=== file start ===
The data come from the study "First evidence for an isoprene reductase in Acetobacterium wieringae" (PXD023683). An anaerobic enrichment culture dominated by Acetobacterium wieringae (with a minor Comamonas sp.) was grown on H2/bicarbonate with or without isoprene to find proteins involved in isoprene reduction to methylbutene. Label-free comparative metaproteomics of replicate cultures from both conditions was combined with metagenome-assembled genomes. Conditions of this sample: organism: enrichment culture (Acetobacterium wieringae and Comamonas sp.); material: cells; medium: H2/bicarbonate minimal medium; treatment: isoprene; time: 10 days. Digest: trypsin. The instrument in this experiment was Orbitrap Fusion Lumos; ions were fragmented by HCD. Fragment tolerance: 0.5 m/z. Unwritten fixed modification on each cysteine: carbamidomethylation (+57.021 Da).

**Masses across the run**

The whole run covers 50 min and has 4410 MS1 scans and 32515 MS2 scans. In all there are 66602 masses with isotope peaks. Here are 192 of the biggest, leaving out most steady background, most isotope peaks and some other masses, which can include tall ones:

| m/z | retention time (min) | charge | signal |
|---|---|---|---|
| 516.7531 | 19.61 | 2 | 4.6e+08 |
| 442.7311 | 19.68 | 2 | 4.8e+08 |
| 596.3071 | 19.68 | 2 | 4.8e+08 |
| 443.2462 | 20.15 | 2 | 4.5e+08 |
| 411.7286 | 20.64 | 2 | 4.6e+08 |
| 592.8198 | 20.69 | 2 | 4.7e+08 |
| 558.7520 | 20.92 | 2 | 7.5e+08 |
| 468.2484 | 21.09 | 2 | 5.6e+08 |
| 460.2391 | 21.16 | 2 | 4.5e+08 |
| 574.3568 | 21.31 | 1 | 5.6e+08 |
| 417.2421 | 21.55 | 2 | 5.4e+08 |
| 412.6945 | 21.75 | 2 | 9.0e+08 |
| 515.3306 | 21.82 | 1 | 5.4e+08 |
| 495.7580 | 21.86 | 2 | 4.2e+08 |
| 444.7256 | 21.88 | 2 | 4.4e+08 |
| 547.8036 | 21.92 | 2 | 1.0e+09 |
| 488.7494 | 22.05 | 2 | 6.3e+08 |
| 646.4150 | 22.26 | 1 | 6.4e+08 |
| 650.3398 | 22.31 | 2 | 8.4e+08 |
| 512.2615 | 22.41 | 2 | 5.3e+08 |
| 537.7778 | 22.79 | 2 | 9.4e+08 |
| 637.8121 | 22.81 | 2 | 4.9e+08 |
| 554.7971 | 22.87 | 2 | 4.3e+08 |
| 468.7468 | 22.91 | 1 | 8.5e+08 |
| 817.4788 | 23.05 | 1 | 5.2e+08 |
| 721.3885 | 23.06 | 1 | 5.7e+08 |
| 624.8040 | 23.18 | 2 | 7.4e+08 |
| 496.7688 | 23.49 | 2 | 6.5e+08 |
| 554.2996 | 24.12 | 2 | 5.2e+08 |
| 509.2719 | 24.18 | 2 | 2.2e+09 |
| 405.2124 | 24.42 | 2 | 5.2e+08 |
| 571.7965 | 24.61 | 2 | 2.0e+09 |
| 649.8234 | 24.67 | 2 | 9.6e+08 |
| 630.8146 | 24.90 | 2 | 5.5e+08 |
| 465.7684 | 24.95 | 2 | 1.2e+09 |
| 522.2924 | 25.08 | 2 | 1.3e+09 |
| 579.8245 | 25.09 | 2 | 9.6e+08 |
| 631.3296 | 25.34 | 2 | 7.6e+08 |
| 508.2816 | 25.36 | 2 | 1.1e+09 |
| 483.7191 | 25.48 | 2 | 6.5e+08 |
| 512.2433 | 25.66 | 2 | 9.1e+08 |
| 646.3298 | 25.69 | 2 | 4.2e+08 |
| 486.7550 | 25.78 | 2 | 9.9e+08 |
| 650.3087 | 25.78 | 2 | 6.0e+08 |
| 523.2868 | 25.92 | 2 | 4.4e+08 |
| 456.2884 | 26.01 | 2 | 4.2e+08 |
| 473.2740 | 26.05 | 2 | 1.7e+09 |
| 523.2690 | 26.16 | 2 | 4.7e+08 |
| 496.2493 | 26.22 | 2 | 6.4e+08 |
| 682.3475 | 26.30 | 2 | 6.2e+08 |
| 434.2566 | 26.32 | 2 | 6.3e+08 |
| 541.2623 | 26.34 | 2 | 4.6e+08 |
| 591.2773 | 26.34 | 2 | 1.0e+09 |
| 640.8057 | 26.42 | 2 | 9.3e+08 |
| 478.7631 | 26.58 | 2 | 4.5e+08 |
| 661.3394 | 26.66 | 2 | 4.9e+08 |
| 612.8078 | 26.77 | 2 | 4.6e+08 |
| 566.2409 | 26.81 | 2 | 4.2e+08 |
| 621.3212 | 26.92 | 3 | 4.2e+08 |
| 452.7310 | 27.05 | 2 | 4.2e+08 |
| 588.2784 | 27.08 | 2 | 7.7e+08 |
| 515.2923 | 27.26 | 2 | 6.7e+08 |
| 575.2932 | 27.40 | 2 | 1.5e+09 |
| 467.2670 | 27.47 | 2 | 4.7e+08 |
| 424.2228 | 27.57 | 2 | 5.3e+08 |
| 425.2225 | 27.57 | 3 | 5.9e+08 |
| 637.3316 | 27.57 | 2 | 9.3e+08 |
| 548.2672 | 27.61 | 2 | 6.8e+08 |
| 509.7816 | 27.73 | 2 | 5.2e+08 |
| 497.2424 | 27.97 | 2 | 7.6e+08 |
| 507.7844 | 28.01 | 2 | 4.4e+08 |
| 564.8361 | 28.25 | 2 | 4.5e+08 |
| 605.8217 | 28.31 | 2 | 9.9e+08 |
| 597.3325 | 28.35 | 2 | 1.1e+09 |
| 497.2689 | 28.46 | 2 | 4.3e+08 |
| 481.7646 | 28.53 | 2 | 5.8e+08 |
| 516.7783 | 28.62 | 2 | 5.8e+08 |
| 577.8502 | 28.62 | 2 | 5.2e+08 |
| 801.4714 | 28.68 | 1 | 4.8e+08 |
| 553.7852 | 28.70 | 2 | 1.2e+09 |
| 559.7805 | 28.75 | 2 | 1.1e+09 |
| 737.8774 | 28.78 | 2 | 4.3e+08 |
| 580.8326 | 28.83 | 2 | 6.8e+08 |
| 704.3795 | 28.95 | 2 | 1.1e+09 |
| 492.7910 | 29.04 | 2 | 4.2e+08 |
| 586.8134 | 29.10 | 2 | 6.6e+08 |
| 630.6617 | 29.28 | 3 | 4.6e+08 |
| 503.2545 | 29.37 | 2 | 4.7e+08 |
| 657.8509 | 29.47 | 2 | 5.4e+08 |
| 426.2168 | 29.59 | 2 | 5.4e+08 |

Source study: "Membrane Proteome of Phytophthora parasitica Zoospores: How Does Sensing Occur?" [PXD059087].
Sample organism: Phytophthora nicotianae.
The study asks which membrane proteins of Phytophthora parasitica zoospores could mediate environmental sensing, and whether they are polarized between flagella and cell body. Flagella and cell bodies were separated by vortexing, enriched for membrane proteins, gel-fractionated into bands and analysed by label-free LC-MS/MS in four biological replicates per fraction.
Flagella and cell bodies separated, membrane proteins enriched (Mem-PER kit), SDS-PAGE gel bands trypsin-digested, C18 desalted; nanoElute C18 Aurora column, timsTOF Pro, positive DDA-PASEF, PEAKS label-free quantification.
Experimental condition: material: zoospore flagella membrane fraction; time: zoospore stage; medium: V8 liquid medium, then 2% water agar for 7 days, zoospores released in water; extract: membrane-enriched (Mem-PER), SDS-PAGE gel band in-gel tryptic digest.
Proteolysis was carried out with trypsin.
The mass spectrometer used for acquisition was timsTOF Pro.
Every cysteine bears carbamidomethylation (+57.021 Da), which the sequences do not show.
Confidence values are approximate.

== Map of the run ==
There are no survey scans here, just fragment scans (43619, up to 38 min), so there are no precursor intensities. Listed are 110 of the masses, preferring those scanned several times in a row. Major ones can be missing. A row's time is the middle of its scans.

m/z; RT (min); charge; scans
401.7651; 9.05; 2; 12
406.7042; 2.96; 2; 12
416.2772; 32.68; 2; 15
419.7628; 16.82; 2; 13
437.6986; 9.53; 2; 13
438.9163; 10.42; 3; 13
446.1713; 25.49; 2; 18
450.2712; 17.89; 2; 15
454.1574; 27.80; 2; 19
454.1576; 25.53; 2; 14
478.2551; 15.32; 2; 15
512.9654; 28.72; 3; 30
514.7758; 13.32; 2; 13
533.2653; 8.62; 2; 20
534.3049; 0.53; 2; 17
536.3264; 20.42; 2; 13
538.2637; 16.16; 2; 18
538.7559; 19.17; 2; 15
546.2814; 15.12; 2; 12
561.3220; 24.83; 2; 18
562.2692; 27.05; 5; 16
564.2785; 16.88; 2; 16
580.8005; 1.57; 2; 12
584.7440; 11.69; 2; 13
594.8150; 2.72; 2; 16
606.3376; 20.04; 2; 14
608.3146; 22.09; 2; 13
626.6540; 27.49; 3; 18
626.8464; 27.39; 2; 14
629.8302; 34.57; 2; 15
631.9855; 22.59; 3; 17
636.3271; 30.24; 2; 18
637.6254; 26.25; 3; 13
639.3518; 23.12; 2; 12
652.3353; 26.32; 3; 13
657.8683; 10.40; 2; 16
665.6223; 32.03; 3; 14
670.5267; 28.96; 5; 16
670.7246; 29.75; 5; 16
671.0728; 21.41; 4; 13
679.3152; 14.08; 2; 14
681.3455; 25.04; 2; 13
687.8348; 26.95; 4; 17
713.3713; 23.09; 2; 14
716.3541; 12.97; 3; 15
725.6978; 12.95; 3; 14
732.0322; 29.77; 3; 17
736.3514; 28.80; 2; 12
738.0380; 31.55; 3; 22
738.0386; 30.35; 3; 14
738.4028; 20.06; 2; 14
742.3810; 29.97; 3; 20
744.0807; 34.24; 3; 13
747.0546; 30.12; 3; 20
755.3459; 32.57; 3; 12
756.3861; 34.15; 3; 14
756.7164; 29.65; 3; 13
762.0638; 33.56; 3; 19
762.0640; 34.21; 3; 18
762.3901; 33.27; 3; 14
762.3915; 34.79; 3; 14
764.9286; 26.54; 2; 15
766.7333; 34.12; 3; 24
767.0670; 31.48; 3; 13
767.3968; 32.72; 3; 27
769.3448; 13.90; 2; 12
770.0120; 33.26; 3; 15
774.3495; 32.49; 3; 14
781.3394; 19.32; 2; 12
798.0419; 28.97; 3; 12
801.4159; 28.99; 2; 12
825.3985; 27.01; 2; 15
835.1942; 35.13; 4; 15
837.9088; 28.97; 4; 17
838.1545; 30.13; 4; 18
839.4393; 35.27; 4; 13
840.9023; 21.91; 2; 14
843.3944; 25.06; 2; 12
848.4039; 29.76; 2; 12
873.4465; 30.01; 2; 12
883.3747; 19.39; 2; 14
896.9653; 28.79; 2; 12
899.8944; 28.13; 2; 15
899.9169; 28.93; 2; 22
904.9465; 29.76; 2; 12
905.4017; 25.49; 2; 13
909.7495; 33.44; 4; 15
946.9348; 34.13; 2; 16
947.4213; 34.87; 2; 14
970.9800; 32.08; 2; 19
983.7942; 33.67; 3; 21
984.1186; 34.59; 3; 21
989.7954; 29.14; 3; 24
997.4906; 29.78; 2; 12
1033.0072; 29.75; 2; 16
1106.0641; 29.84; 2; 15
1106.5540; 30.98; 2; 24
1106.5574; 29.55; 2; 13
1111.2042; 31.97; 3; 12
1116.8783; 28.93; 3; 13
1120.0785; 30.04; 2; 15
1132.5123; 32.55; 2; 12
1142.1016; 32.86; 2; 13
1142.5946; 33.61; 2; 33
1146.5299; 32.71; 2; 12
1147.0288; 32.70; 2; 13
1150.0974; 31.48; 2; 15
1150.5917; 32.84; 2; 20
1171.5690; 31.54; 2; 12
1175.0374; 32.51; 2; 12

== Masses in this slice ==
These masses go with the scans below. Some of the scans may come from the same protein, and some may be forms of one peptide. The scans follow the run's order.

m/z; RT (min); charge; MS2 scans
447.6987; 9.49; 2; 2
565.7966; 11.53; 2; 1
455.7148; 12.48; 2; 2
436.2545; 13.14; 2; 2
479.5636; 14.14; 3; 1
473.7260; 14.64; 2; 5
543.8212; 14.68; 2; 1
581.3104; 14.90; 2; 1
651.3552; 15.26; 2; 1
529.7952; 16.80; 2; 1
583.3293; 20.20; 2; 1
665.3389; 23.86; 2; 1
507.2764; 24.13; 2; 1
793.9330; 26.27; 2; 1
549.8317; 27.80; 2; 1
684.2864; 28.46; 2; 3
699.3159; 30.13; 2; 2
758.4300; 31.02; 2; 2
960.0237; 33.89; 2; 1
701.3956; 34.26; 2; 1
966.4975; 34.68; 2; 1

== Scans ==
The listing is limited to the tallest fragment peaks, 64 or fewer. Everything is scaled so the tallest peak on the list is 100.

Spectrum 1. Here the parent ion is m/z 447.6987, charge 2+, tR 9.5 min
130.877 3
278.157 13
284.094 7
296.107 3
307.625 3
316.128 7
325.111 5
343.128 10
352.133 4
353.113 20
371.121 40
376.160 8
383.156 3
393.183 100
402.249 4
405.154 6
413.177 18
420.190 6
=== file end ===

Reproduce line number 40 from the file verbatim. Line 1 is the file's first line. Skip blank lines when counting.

| 465.7684 | 24.95 | 2 | 1.2e+09 |